The first function we want to create is a function to fetch tags from the LiveChat Configuration API. So we’ll create a function called fetchTags that will accept our authorization access token as one of the parameters, and will call the createApiRequest method we created just before. As a first element, we’ll need to pass the name of the method. To keep the React-like approach, we’ll define a POST const for this. Then, we can send this const as the first parameter in our function. The next parameter will be the route to our API directory. The next thing is to pass the access token, and in the case of this exact method we’re using for fetching tags, the payload will be an empty object. And, the last thing we need to do is to export this API instance.
Now, we want to go to the Tags component. Here, we’ll call the method we just created. And the first thing we want to do is to import our `api.js` file from the utils folder.
Next, we want to define the method that will fetch the tags from our LiveChat license. The access token is one of the props of this component, and after fetching the tags, we want to save those in the state of our component too.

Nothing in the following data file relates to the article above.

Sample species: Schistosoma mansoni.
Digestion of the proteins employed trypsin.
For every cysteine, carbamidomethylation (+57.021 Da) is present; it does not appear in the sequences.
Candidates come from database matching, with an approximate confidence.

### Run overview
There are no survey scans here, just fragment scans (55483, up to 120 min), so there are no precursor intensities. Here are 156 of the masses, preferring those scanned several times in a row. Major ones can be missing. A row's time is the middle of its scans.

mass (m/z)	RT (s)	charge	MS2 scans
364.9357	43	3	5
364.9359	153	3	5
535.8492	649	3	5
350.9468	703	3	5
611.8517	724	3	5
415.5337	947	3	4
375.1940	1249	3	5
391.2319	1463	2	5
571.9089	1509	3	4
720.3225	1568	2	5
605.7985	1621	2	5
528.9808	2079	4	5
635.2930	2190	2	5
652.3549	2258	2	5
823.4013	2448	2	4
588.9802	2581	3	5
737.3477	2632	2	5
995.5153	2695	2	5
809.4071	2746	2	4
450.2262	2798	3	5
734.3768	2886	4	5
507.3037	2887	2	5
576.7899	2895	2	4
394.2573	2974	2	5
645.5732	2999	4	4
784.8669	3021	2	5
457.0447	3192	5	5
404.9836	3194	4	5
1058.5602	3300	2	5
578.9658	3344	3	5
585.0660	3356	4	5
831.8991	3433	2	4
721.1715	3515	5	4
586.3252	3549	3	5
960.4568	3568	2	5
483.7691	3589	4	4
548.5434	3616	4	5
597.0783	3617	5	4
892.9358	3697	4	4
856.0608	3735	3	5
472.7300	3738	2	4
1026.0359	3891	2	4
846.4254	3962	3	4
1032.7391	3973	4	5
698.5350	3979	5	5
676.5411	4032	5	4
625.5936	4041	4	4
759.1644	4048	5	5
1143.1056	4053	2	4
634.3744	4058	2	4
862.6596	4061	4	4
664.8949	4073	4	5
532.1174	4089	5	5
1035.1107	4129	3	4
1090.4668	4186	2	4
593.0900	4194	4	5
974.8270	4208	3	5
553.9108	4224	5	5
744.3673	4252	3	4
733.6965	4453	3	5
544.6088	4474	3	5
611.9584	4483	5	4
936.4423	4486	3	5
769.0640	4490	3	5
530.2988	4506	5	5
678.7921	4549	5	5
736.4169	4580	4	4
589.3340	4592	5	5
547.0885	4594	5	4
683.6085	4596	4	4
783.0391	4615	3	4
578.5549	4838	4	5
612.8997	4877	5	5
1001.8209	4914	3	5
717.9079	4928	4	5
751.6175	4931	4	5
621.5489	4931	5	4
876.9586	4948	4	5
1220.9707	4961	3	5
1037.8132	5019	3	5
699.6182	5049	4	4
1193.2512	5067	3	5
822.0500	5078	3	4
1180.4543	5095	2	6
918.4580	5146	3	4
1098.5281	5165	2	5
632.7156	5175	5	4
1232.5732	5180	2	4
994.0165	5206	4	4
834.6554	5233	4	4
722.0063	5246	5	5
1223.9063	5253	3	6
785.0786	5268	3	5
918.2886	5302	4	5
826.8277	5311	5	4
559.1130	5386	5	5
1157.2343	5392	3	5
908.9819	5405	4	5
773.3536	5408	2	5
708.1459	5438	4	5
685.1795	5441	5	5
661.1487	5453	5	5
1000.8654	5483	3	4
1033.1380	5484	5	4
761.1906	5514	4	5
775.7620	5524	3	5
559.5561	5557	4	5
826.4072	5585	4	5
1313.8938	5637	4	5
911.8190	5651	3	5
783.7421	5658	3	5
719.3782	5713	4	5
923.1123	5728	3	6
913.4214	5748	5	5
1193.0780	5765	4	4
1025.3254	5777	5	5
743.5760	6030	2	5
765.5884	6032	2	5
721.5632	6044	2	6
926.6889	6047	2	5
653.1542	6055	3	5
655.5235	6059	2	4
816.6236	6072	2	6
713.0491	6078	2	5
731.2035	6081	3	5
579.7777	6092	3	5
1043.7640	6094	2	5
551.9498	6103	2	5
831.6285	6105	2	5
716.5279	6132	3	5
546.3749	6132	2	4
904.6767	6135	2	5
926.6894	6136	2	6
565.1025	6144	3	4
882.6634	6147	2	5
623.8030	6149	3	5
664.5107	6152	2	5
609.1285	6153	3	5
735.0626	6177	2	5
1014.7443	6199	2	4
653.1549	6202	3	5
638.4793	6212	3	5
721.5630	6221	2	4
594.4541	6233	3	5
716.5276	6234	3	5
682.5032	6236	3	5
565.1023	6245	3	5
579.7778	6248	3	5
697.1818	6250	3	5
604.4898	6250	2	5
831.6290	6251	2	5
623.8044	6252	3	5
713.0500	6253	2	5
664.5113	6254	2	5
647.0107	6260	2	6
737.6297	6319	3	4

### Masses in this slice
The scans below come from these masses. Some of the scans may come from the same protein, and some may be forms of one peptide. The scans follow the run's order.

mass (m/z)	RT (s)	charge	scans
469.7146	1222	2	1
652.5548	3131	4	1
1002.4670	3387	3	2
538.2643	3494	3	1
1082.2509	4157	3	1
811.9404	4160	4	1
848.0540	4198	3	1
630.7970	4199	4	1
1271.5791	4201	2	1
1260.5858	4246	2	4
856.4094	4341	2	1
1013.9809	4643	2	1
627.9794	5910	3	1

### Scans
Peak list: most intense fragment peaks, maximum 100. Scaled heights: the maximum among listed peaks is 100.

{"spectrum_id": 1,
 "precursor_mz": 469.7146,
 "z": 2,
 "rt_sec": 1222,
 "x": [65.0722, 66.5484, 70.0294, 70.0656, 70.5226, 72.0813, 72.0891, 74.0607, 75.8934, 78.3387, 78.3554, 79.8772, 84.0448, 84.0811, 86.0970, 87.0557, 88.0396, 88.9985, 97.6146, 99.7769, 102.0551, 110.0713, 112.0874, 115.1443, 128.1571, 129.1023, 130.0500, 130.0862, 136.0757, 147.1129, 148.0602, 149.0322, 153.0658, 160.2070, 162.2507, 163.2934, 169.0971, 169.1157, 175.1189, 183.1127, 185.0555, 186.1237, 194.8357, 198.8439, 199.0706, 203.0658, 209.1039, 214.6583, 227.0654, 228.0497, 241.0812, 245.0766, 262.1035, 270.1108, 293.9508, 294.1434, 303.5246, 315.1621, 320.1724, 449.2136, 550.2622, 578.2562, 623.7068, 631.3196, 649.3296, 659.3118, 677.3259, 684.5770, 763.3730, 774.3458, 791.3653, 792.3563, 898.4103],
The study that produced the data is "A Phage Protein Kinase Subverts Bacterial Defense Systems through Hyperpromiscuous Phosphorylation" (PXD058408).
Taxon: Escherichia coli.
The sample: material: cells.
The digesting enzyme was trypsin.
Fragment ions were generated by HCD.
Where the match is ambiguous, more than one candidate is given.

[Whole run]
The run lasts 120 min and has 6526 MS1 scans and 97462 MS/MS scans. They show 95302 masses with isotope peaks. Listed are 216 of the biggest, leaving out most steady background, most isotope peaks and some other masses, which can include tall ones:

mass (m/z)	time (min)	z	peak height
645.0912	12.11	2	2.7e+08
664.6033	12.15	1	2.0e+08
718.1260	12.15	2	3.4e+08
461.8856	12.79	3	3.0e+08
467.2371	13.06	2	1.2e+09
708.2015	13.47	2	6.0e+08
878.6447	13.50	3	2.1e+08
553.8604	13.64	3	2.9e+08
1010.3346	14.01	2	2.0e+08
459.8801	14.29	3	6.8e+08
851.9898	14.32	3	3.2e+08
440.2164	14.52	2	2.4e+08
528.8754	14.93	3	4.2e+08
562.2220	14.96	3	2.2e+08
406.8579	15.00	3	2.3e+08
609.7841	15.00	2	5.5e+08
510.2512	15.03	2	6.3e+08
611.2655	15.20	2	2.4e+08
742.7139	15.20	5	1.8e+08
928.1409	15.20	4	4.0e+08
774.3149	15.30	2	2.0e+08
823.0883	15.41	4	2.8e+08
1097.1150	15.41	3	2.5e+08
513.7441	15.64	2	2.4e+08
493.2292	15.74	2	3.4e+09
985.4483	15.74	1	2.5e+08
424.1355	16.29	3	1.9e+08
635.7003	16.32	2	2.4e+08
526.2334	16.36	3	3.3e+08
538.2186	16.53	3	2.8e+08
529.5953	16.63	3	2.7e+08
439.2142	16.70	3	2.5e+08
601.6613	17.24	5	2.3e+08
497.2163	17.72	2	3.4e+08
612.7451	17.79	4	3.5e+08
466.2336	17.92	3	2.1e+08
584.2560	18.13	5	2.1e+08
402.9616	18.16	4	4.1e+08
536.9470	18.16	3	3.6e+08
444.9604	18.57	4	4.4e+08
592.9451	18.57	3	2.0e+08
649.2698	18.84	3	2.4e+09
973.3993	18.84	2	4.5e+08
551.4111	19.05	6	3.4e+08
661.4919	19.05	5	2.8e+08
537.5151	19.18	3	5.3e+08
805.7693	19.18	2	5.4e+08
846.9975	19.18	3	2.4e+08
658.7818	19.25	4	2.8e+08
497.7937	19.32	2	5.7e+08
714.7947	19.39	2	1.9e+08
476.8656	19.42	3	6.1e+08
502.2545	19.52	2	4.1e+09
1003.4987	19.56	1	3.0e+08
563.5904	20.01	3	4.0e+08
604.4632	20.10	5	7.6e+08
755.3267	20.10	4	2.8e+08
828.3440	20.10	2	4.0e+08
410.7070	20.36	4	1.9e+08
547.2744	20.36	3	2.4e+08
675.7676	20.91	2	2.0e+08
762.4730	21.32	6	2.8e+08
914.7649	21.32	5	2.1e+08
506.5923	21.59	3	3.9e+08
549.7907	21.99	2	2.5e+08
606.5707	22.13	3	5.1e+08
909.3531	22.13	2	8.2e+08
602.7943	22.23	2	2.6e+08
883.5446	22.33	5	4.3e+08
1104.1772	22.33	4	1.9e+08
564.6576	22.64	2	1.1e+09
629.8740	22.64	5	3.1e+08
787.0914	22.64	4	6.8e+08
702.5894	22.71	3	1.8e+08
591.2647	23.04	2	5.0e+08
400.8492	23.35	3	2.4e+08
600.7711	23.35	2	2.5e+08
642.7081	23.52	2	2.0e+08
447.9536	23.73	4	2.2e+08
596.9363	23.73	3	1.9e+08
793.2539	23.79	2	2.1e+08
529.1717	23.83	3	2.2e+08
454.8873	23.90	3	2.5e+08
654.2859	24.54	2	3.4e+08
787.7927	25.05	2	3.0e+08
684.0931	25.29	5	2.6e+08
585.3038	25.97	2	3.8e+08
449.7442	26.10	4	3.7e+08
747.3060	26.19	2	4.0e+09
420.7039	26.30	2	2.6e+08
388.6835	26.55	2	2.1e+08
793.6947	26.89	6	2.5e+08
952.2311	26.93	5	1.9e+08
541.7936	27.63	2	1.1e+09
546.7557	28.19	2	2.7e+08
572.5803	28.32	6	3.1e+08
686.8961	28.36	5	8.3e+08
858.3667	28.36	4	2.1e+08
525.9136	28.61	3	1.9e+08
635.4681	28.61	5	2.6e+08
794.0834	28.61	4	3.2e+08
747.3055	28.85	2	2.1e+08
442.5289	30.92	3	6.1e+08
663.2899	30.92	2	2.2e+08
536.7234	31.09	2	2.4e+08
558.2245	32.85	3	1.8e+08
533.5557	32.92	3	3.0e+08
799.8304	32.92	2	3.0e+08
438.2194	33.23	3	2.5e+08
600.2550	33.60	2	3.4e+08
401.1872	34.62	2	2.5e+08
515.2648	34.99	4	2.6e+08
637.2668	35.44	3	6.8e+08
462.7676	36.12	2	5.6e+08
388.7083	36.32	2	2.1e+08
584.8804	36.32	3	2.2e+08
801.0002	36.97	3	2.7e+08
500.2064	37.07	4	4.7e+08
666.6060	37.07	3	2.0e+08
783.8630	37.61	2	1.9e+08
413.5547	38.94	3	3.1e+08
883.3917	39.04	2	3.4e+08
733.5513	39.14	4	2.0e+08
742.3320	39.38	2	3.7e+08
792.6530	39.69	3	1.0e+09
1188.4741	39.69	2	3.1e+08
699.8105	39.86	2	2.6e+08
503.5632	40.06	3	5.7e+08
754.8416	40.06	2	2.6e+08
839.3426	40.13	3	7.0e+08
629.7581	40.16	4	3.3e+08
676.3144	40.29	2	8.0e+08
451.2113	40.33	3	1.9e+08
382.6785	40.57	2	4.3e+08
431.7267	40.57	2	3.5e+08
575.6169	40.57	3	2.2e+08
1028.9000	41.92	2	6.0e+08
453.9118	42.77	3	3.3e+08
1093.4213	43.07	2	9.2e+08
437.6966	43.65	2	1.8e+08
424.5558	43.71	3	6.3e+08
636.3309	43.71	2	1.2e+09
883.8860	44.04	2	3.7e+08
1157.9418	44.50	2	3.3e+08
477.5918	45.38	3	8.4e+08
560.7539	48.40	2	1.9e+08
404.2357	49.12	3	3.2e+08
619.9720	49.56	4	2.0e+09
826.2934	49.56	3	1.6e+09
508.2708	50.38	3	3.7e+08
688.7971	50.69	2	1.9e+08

To use this method, we need to use the useEffect function. As a first parameter, this function will accept another arrow function, which we’ll call updateTags. As a second parameter, it will accept the dependency array, which in our case, is empty.
Previously, as an initial parameter for the tags view, we mentioned that we display some mockup data. We don’t need this anymore, as we implemented a dedicated function to fetch them directly from the Configuration API. So now, we can initialize our tags with an empty `null`.
And, now’s the high time to check in the Agent App if all we did even works! And, as we can see, there are definitely some tags fetched from the API, so it means it works well. Also, the exact same data is visible on the localhost. But to be 100% sure, we can check in our browser’s network if the tags are fetched correctly.